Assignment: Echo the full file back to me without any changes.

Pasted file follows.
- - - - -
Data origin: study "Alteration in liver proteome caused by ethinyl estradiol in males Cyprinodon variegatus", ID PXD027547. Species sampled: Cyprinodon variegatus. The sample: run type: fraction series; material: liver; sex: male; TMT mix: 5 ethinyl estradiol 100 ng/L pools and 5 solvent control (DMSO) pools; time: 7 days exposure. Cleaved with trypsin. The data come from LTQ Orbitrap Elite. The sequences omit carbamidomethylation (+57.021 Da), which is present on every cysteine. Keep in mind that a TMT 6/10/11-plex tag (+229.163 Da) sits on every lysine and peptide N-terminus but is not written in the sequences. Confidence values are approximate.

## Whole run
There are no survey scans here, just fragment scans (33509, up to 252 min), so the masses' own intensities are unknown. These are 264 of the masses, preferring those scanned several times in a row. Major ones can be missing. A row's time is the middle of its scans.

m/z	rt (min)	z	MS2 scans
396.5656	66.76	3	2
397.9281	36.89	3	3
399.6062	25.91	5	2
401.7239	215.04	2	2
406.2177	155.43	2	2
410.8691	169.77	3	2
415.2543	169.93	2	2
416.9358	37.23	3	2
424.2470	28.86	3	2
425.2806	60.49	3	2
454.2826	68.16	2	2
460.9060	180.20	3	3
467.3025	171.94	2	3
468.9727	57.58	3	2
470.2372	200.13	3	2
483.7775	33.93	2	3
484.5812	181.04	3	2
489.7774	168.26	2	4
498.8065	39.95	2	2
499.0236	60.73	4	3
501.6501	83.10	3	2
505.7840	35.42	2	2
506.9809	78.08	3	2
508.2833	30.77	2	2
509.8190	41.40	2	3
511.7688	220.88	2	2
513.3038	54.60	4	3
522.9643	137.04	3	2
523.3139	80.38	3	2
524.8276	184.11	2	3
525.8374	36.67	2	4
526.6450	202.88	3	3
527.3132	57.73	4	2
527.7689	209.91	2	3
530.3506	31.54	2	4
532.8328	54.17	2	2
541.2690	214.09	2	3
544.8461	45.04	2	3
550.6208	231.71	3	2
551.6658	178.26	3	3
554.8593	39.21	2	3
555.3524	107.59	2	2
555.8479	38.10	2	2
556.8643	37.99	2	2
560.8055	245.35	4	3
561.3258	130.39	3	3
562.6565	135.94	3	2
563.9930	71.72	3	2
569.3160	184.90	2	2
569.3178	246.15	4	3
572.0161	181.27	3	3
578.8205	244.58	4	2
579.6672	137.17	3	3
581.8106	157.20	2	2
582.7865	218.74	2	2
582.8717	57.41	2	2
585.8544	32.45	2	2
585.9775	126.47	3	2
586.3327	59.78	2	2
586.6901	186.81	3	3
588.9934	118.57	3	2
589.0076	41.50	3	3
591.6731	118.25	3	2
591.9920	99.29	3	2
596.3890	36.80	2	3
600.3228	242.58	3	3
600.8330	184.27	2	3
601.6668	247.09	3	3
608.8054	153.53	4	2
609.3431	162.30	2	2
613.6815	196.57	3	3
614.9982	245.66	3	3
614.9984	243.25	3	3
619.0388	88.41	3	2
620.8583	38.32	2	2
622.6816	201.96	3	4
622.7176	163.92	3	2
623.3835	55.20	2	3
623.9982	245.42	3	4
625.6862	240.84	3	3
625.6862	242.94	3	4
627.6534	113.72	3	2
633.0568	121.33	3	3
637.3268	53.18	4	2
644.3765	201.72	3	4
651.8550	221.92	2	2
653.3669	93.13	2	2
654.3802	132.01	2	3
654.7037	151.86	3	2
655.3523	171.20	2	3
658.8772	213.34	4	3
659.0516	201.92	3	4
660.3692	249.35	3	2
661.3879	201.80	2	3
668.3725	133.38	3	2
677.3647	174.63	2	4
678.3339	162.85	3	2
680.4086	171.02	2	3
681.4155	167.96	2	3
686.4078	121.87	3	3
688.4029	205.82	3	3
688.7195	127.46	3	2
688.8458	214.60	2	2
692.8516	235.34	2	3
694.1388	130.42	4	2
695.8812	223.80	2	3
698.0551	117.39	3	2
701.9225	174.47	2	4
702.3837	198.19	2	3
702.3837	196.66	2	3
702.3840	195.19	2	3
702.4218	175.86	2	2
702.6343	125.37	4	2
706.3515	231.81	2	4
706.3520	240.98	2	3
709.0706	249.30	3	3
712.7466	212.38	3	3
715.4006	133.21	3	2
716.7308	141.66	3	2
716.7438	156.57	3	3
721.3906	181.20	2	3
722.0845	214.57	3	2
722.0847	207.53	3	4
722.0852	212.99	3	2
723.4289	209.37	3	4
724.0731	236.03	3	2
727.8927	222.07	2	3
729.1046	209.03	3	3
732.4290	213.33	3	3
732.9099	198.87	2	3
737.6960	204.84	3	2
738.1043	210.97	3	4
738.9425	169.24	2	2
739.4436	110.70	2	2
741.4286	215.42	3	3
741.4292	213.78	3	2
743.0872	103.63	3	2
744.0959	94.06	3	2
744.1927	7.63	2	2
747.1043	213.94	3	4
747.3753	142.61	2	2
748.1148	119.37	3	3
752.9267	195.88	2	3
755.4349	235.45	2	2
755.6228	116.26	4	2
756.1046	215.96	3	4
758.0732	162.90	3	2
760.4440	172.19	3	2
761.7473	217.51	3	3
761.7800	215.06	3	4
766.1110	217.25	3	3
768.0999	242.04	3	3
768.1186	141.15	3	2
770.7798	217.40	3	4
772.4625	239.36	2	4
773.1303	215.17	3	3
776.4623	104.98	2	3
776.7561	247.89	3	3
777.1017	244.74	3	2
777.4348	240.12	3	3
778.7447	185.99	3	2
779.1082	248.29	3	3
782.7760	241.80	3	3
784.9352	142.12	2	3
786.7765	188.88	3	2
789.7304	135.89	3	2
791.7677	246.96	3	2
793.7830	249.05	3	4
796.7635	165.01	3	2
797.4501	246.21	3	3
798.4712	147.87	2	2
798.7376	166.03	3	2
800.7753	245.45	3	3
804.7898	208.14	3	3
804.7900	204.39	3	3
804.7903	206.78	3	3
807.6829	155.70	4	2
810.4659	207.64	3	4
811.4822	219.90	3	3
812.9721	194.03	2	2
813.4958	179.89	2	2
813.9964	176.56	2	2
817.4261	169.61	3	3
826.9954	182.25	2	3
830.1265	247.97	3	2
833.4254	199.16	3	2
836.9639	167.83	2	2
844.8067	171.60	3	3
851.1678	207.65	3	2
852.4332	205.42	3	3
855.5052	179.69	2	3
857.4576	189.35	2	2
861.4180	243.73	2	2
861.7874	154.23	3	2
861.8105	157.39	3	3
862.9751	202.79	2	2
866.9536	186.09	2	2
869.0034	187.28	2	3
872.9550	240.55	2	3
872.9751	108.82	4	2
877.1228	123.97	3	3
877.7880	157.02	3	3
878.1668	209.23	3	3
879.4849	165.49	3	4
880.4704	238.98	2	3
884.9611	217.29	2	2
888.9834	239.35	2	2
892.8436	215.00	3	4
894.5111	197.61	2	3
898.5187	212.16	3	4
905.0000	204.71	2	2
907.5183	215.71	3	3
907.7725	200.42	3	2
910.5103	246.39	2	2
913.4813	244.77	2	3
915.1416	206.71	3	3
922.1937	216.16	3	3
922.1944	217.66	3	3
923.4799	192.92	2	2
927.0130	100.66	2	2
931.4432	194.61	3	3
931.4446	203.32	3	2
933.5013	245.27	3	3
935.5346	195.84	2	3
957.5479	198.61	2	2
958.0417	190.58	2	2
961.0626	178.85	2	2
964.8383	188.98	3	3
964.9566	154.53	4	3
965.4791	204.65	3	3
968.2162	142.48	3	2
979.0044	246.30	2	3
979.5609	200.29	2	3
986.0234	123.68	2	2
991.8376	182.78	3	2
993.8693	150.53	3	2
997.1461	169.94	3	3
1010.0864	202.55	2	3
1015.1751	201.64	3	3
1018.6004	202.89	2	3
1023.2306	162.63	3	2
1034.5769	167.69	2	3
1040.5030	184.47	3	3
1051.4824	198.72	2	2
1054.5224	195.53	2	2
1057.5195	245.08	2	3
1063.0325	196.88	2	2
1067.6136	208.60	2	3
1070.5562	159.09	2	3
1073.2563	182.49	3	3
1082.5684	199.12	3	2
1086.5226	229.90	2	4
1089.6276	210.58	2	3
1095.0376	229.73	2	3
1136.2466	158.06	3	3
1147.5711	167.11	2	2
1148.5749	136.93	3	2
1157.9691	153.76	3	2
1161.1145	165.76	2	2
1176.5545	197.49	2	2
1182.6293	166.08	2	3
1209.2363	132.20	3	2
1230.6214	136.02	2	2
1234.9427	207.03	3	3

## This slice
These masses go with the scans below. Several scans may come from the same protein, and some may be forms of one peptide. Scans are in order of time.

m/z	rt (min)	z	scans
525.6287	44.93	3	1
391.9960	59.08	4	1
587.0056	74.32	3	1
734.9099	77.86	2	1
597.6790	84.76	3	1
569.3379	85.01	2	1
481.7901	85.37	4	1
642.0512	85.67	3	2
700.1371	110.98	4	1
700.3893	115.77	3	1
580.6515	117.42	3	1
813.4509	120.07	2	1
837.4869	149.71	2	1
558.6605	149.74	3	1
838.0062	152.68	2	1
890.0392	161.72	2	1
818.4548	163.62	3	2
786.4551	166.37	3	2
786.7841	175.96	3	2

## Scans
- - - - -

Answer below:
Data origin: study "Alteration in liver proteome caused by ethinyl estradiol in males Cyprinodon variegatus", ID PXD027547. Species sampled: Cyprinodon variegatus. The sample: run type: fraction series; material: liver; sex: male; TMT mix: 5 ethinyl estradiol 100 ng/L pools and 5 solvent control (DMSO) pools; time: 7 days exposure. Cleaved with trypsin. The data come from LTQ Orbitrap Elite. The sequences omit carbamidomethylation (+57.021 Da), which is present on every cysteine. Keep in mind that a TMT 6/10/11-plex tag (+229.163 Da) sits on every lysine and peptide N-terminus but is not written in the sequences. Confidence values are approximate.

## Whole run
There are no survey scans here, just fragment scans (33509, up to 252 min), so the masses' own intensities are unknown. These are 264 of the masses, preferring those scanned several times in a row. Major ones can be missing. A row's time is the middle of its scans.

m/z	rt (min)	z	MS2 scans
396.5656	66.76	3	2
397.9281	36.89	3	3
399.6062	25.91	5	2
401.7239	215.04	2	2
406.2177	155.43	2	2
410.8691	169.77	3	2
415.2543	169.93	2	2
416.9358	37.23	3	2
424.2470	28.86	3	2
425.2806	60.49	3	2
454.2826	68.16	2	2
460.9060	180.20	3	3
467.3025	171.94	2	3
468.9727	57.58	3	2
470.2372	200.13	3	2
483.7775	33.93	2	3
484.5812	181.04	3	2
489.7774	168.26	2	4
498.8065	39.95	2	2
499.0236	60.73	4	3
501.6501	83.10	3	2
505.7840	35.42	2	2
506.9809	78.08	3	2
508.2833	30.77	2	2
509.8190	41.40	2	3
511.7688	220.88	2	2
513.3038	54.60	4	3
522.9643	137.04	3	2
523.3139	80.38	3	2
524.8276	184.11	2	3
525.8374	36.67	2	4
526.6450	202.88	3	3
527.3132	57.73	4	2
527.7689	209.91	2	3
530.3506	31.54	2	4
532.8328	54.17	2	2
541.2690	214.09	2	3
544.8461	45.04	2	3
550.6208	231.71	3	2
551.6658	178.26	3	3
554.8593	39.21	2	3
555.3524	107.59	2	2
555.8479	38.10	2	2
556.8643	37.99	2	2
560.8055	245.35	4	3
561.3258	130.39	3	3
562.6565	135.94	3	2
563.9930	71.72	3	2
569.3160	184.90	2	2
569.3178	246.15	4	3
572.0161	181.27	3	3
578.8205	244.58	4	2
579.6672	137.17	3	3
581.8106	157.20	2	2
582.7865	218.74	2	2
582.8717	57.41	2	2
585.8544	32.45	2	2
585.9775	126.47	3	2
586.3327	59.78	2	2
586.6901	186.81	3	3
588.9934	118.57	3	2
589.0076	41.50	3	3
591.6731	118.25	3	2
591.9920	99.29	3	2
596.3890	36.80	2	3
600.3228	242.58	3	3
600.8330	184.27	2	3
601.6668	247.09	3	3
608.8054	153.53	4	2
609.3431	162.30	2	2
613.6815	196.57	3	3
614.9982	245.66	3	3
614.9984	243.25	3	3
619.0388	88.41	3	2
620.8583	38.32	2	2
622.6816	201.96	3	4
622.7176	163.92	3	2
623.3835	55.20	2	3
623.9982	245.42	3	4
625.6862	240.84	3	3
625.6862	242.94	3	4
627.6534	113.72	3	2
633.0568	121.33	3	3
637.3268	53.18	4	2
644.3765	201.72	3	4
651.8550	221.92	2	2
653.3669	93.13	2	2
654.3802	132.01	2	3
654.7037	151.86	3	2
655.3523	171.20	2	3
658.8772	213.34	4	3
659.0516	201.92	3	4
660.3692	249.35	3	2
661.3879	201.80	2	3
668.3725	133.38	3	2
677.3647	174.63	2	4
678.3339	162.85	3	2
680.4086	171.02	2	3
681.4155	167.96	2	3
686.4078	121.87	3	3
688.4029	205.82	3	3
688.7195	127.46	3	2
688.8458	214.60	2	2
692.8516	235.34	2	3
694.1388	130.42	4	2
695.8812	223.80	2	3
698.0551	117.39	3	2
701.9225	174.47	2	4
702.3837	198.19	2	3
702.3837	196.66	2	3
702.3840	195.19	2	3
702.4218	175.86	2	2
702.6343	125.37	4	2
706.3515	231.81	2	4
706.3520	240.98	2	3
709.0706	249.30	3	3
712.7466	212.38	3	3
715.4006	133.21	3	2
716.7308	141.66	3	2
716.7438	156.57	3	3
721.3906	181.20	2	3
722.0845	214.57	3	2
722.0847	207.53	3	4
722.0852	212.99	3	2
723.4289	209.37	3	4
724.0731	236.03	3	2
727.8927	222.07	2	3
729.1046	209.03	3	3
732.4290	213.33	3	3
732.9099	198.87	2	3
737.6960	204.84	3	2
738.1043	210.97	3	4
738.9425	169.24	2	2
739.4436	110.70	2	2
741.4286	215.42	3	3
741.4292	213.78	3	2
743.0872	103.63	3	2
744.0959	94.06	3	2
744.1927	7.63	2	2
747.1043	213.94	3	4
747.3753	142.61	2	2
748.1148	119.37	3	3
752.9267	195.88	2	3
755.4349	235.45	2	2
755.6228	116.26	4	2
756.1046	215.96	3	4
758.0732	162.90	3	2
760.4440	172.19	3	2
761.7473	217.51	3	3
761.7800	215.06	3	4
766.1110	217.25	3	3
768.0999	242.04	3	3
768.1186	141.15	3	2
770.7798	217.40	3	4
772.4625	239.36	2	4
773.1303	215.17	3	3
776.4623	104.98	2	3
776.7561	247.89	3	3
777.1017	244.74	3	2
777.4348	240.12	3	3
778.7447	185.99	3	2
779.1082	248.29	3	3
782.7760	241.80	3	3
784.9352	142.12	2	3
786.7765	188.88	3	2
789.7304	135.89	3	2
791.7677	246.96	3	2
793.7830	249.05	3	4
796.7635	165.01	3	2
797.4501	246.21	3	3
798.4712	147.87	2	2
798.7376	166.03	3	2
800.7753	245.45	3	3
804.7898	208.14	3	3
804.7900	204.39	3	3
804.7903	206.78	3	3
807.6829	155.70	4	2
810.4659	207.64	3	4
811.4822	219.90	3	3
812.9721	194.03	2	2
813.4958	179.89	2	2
813.9964	176.56	2	2
817.4261	169.61	3	3
826.9954	182.25	2	3
830.1265	247.97	3	2
833.4254	199.16	3	2
836.9639	167.83	2	2
844.8067	171.60	3	3
851.1678	207.65	3	2
852.4332	205.42	3	3
855.5052	179.69	2	3
857.4576	189.35	2	2
861.4180	243.73	2	2
861.7874	154.23	3	2
861.8105	157.39	3	3
862.9751	202.79	2	2
866.9536	186.09	2	2
869.0034	187.28	2	3
872.9550	240.55	2	3
872.9751	108.82	4	2
877.1228	123.97	3	3
877.7880	157.02	3	3
878.1668	209.23	3	3
879.4849	165.49	3	4
880.4704	238.98	2	3
884.9611	217.29	2	2
888.9834	239.35	2	2
892.8436	215.00	3	4
894.5111	197.61	2	3
898.5187	212.16	3	4
905.0000	204.71	2	2
907.5183	215.71	3	3
907.7725	200.42	3	2
910.5103	246.39	2	2
913.4813	244.77	2	3
915.1416	206.71	3	3
922.1937	216.16	3	3
922.1944	217.66	3	3
923.4799	192.92	2	2
927.0130	100.66	2	2
931.4432	194.61	3	3
931.4446	203.32	3	2
933.5013	245.27	3	3
935.5346	195.84	2	3
957.5479	198.61	2	2
958.0417	190.58	2	2
961.0626	178.85	2	2
964.8383	188.98	3	3
964.9566	154.53	4	3
965.4791	204.65	3	3
968.2162	142.48	3	2
979.0044	246.30	2	3
979.5609	200.29	2	3
986.0234	123.68	2	2
991.8376	182.78	3	2
993.8693	150.53	3	2
997.1461	169.94	3	3
1010.0864	202.55	2	3
1015.1751	201.64	3	3
1018.6004	202.89	2	3
1023.2306	162.63	3	2
1034.5769	167.69	2	3
1040.5030	184.47	3	3
1051.4824	198.72	2	2
1054.5224	195.53	2	2
1057.5195	245.08	2	3
1063.0325	196.88	2	2
1067.6136	208.60	2	3
1070.5562	159.09	2	3
1073.2563	182.49	3	3
1082.5684	199.12	3	2
1086.5226	229.90	2	4
1089.6276	210.58	2	3
1095.0376	229.73	2	3
1136.2466	158.06	3	3
1147.5711	167.11	2	2
1148.5749	136.93	3	2
1157.9691	153.76	3	2
1161.1145	165.76	2	2
1176.5545	197.49	2	2
1182.6293	166.08	2	3
1209.2363	132.20	3	2
1230.6214	136.02	2	2
1234.9427	207.03	3	3

## This slice
These masses go with the scans below. Several scans may come from the same protein, and some may be forms of one peptide. Scans are in order of time.

m/z	rt (min)	z	scans
525.6287	44.93	3	1
391.9960	59.08	4	1
587.0056	74.32	3	1
734.9099	77.86	2	1
597.6790	84.76	3	1
569.3379	85.01	2	1
481.7901	85.37	4	1
642.0512	85.67	3	2
700.1371	110.98	4	1
700.3893	115.77	3	1
580.6515	117.42	3	1
813.4509	120.07	2	1
837.4869	149.71	2	1
558.6605	149.74	3	1
838.0062	152.68	2	1
890.0392	161.72	2	1
818.4548	163.62	3	2
786.4551	166.37	3	2
786.7841	175.96	3	2

## Scans